Task Force Report: “Good Reason” for U.S.-Turkey Relationship to Grow

From the Task Force’s website, "Turkey may not yet have the status of one of Washington's traditional European allies," the report explains, "but there is good strategic reason for the bilateral relationship to grow and mature into a mutually beneficial partnership that can manage a complex set of security, economic, humanitarian, and environmental problems."

According to the Task Force, concerns about Turkey’s democratic practices include: "the prosecution and detention of journalists, the seemingly open-ended and at times questionable pursuit of military officers and other establishment figures for alleged conspiracy against the government, the apparent illiberal impulses of some Turkish leaders, the still-unresolved Kurdish issue, and the lack of progress on a new constitution."

According to the Task Force website, the Task Force "seeks to promote a better understanding of the new Turkey—its strengths, vulnerabilities, and ambitions—in order to assess its regional and global role and make recommendations for a new partnership of improved and deepened U.S.-Turkey ties."

Q&A: Greece & Think Tanks

During the Q&A session, Ambassador Theros touched upon the importance of Greece’s participation in intergovernmental and think tanks such as the Council on Foreign Relations. He expressed concern about the lack of a Greek presence.   In his opinion, Greece “is lacking a presence ... with eight Greek-Americans compared to 50 to 60 Turkish Americans filling up [job] posts.” When asked what type of role organizations such as the National Democratic Institute (NDI) plays in foreign policy influence, the ambassador replied that the most influence with think tanks is reiterating the importance of Greek representation in these places.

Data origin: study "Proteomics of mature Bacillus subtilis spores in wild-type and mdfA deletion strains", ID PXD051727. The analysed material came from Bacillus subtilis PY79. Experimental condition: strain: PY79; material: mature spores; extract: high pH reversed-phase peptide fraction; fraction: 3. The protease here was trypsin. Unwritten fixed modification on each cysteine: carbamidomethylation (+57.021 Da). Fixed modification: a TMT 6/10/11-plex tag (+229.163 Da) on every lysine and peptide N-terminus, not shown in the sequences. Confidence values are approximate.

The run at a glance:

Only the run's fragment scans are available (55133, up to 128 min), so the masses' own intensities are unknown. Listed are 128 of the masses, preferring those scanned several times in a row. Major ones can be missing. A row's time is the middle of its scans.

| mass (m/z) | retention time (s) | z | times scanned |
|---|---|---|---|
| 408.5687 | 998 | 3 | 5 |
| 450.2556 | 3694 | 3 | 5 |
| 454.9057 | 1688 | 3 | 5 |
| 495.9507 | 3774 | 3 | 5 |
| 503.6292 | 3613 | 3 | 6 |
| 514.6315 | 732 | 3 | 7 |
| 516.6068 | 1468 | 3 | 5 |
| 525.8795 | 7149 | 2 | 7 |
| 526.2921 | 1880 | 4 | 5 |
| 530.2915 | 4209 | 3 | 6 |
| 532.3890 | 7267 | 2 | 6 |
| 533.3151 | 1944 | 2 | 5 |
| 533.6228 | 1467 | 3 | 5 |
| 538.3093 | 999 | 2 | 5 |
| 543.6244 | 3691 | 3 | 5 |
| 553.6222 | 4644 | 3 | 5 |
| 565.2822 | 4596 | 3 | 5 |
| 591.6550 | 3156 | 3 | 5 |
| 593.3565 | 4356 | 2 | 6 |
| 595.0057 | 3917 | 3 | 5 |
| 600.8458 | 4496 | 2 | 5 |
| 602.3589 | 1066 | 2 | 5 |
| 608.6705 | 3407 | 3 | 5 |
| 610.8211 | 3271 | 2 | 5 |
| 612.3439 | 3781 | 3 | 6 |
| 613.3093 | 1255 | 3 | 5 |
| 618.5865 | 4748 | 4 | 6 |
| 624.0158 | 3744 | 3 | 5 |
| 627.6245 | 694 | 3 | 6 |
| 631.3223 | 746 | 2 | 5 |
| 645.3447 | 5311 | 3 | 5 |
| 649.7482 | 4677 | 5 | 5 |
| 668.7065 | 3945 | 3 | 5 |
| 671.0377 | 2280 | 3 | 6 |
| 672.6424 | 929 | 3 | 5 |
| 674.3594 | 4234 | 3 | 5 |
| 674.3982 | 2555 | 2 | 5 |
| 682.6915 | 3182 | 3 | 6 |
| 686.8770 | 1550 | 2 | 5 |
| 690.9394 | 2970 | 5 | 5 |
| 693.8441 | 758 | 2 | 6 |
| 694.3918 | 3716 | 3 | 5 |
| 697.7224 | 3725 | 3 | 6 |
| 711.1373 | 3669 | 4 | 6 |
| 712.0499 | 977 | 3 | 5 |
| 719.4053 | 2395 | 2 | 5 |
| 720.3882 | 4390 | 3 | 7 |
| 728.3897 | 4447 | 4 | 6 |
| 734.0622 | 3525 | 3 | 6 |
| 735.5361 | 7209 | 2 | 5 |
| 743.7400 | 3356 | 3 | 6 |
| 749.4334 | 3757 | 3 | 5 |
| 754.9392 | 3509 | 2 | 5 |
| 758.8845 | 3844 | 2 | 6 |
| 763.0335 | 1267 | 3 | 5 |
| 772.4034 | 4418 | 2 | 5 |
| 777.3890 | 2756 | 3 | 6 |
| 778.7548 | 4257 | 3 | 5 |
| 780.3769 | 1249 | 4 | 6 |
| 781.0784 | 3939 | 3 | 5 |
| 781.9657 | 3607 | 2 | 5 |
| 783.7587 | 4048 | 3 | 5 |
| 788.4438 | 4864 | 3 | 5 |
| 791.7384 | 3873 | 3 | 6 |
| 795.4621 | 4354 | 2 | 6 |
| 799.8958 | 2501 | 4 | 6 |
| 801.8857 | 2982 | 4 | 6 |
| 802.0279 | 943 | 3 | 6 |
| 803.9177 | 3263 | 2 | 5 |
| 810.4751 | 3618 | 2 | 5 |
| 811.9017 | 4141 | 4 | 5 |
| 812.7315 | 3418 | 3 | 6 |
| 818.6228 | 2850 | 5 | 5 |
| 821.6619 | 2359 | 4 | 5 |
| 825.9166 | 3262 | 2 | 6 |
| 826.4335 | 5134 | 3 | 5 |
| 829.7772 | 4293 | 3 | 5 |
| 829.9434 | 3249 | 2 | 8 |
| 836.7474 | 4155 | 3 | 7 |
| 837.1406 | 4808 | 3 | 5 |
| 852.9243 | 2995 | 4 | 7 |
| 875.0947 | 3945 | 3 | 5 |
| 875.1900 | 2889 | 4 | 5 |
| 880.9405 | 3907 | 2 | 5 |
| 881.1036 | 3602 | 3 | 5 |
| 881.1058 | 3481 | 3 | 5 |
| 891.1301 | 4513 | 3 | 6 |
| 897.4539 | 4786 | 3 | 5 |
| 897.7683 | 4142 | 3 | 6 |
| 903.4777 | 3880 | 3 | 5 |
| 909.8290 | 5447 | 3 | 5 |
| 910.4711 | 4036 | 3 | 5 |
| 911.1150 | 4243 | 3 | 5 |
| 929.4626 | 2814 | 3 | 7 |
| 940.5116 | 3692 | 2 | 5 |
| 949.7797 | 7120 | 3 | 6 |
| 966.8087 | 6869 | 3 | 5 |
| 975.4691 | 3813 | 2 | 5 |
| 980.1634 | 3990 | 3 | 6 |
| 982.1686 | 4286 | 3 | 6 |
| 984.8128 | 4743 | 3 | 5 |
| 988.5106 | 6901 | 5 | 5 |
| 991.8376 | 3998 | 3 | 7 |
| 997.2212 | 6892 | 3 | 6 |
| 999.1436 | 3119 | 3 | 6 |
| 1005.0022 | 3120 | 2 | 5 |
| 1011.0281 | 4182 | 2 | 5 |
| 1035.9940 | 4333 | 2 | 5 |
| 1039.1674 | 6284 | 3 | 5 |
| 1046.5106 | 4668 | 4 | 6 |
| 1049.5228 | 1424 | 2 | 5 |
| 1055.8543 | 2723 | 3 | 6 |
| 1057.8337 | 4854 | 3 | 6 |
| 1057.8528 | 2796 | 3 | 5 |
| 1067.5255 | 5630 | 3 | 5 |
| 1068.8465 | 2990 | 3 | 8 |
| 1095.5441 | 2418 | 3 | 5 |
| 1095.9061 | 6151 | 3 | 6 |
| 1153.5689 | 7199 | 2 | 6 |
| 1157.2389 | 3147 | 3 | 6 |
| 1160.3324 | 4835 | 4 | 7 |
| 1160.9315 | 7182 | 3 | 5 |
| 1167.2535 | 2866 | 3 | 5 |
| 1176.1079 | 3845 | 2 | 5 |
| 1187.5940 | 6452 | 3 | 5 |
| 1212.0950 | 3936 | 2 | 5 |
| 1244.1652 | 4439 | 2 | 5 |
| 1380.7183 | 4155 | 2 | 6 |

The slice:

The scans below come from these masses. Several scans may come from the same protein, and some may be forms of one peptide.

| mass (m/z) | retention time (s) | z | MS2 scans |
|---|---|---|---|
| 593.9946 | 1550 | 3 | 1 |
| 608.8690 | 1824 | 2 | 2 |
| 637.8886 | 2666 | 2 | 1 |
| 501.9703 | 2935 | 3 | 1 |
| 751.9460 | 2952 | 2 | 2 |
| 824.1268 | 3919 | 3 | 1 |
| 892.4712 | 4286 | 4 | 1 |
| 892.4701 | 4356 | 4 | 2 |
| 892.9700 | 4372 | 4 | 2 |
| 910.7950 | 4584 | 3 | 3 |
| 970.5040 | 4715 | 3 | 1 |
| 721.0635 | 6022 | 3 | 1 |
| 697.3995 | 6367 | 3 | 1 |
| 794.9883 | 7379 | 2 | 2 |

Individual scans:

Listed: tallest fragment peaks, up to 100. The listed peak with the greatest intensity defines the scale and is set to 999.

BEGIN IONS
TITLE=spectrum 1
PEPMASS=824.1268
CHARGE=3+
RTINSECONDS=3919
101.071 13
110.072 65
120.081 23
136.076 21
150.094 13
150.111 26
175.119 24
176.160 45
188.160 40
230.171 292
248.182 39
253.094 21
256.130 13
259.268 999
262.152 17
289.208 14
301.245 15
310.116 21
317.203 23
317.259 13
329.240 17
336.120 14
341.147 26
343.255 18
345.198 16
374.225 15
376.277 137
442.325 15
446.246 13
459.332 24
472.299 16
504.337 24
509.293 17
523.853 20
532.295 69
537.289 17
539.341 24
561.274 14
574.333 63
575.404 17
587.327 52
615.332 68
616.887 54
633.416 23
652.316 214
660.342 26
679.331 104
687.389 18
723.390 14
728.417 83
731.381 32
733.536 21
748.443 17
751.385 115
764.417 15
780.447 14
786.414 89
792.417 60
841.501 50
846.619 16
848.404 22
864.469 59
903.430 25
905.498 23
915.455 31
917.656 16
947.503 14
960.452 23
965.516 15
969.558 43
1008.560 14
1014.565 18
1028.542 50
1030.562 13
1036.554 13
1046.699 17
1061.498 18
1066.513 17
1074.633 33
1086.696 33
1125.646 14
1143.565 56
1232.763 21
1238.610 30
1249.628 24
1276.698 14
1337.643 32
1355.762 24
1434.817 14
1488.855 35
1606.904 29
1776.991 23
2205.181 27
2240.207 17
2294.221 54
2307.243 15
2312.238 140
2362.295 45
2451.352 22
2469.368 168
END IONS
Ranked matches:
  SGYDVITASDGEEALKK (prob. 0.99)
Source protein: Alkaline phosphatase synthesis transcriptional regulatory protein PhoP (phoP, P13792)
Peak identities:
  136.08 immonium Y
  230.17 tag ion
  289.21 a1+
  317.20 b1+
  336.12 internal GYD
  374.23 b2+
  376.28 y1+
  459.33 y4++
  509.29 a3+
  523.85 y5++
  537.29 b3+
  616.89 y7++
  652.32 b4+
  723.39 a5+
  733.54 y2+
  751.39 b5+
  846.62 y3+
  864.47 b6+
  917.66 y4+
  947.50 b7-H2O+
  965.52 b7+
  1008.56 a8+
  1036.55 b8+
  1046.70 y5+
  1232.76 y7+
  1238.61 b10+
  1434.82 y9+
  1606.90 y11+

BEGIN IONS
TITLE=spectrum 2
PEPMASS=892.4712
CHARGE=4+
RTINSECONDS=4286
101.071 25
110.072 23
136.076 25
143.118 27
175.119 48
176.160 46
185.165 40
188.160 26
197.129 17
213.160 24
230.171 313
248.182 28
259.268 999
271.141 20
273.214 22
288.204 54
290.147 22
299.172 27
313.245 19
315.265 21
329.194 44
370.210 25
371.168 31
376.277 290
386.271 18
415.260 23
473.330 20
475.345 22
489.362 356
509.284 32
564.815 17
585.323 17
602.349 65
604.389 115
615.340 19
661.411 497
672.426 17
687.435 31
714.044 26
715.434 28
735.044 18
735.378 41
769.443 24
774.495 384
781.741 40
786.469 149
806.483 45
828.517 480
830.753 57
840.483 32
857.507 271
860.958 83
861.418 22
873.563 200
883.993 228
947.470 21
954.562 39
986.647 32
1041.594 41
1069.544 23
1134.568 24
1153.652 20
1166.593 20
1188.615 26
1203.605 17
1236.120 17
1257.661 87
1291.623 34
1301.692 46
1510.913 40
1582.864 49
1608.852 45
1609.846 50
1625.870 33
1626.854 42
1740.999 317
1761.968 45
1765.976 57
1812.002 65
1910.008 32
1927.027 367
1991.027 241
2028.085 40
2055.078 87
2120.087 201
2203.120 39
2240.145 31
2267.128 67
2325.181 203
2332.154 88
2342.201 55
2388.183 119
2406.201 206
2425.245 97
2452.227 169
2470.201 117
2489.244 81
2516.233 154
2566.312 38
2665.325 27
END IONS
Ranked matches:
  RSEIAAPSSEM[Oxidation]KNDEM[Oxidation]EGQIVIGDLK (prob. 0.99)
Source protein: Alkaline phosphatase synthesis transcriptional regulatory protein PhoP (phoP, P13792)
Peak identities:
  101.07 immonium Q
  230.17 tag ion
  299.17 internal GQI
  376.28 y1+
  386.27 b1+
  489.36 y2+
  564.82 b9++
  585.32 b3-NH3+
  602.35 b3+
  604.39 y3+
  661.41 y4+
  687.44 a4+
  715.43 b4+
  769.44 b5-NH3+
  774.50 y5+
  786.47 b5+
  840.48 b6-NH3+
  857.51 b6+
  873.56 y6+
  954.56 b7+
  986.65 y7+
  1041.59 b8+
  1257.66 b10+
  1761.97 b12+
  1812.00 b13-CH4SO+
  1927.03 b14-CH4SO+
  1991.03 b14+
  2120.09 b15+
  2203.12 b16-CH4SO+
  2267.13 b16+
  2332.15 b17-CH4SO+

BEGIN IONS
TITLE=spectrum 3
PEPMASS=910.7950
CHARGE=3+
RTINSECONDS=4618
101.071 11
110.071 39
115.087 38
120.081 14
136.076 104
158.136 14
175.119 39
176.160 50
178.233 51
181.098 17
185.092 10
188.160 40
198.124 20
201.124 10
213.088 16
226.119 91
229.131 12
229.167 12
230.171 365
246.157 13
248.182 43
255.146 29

AHI President Nick Larigakis concluded the forum with a final point in response to the “fear of Turkey’s EU bid [being] dead,” saying that “Greece and Cyprus [have] led the way in the negotiations--all [Turkey] has to do is fill it’s criteria.”

  • To view a video of Ambassador Theros’ presentation, please click here or view below.
  • To download or order the report, please click here.

The American Hellenic Institute is a non-profit Greek American think tank and public policy center that works to strengthen relations between the United States and Greece and Cyprus, and within the Greek American community.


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For additional information, please contact Vasilios Kotsatos at (202) 785-8430 or at pr@ahiworld.org. For general information about the activities of AHI, please see our website at http://www.ahiworld.org.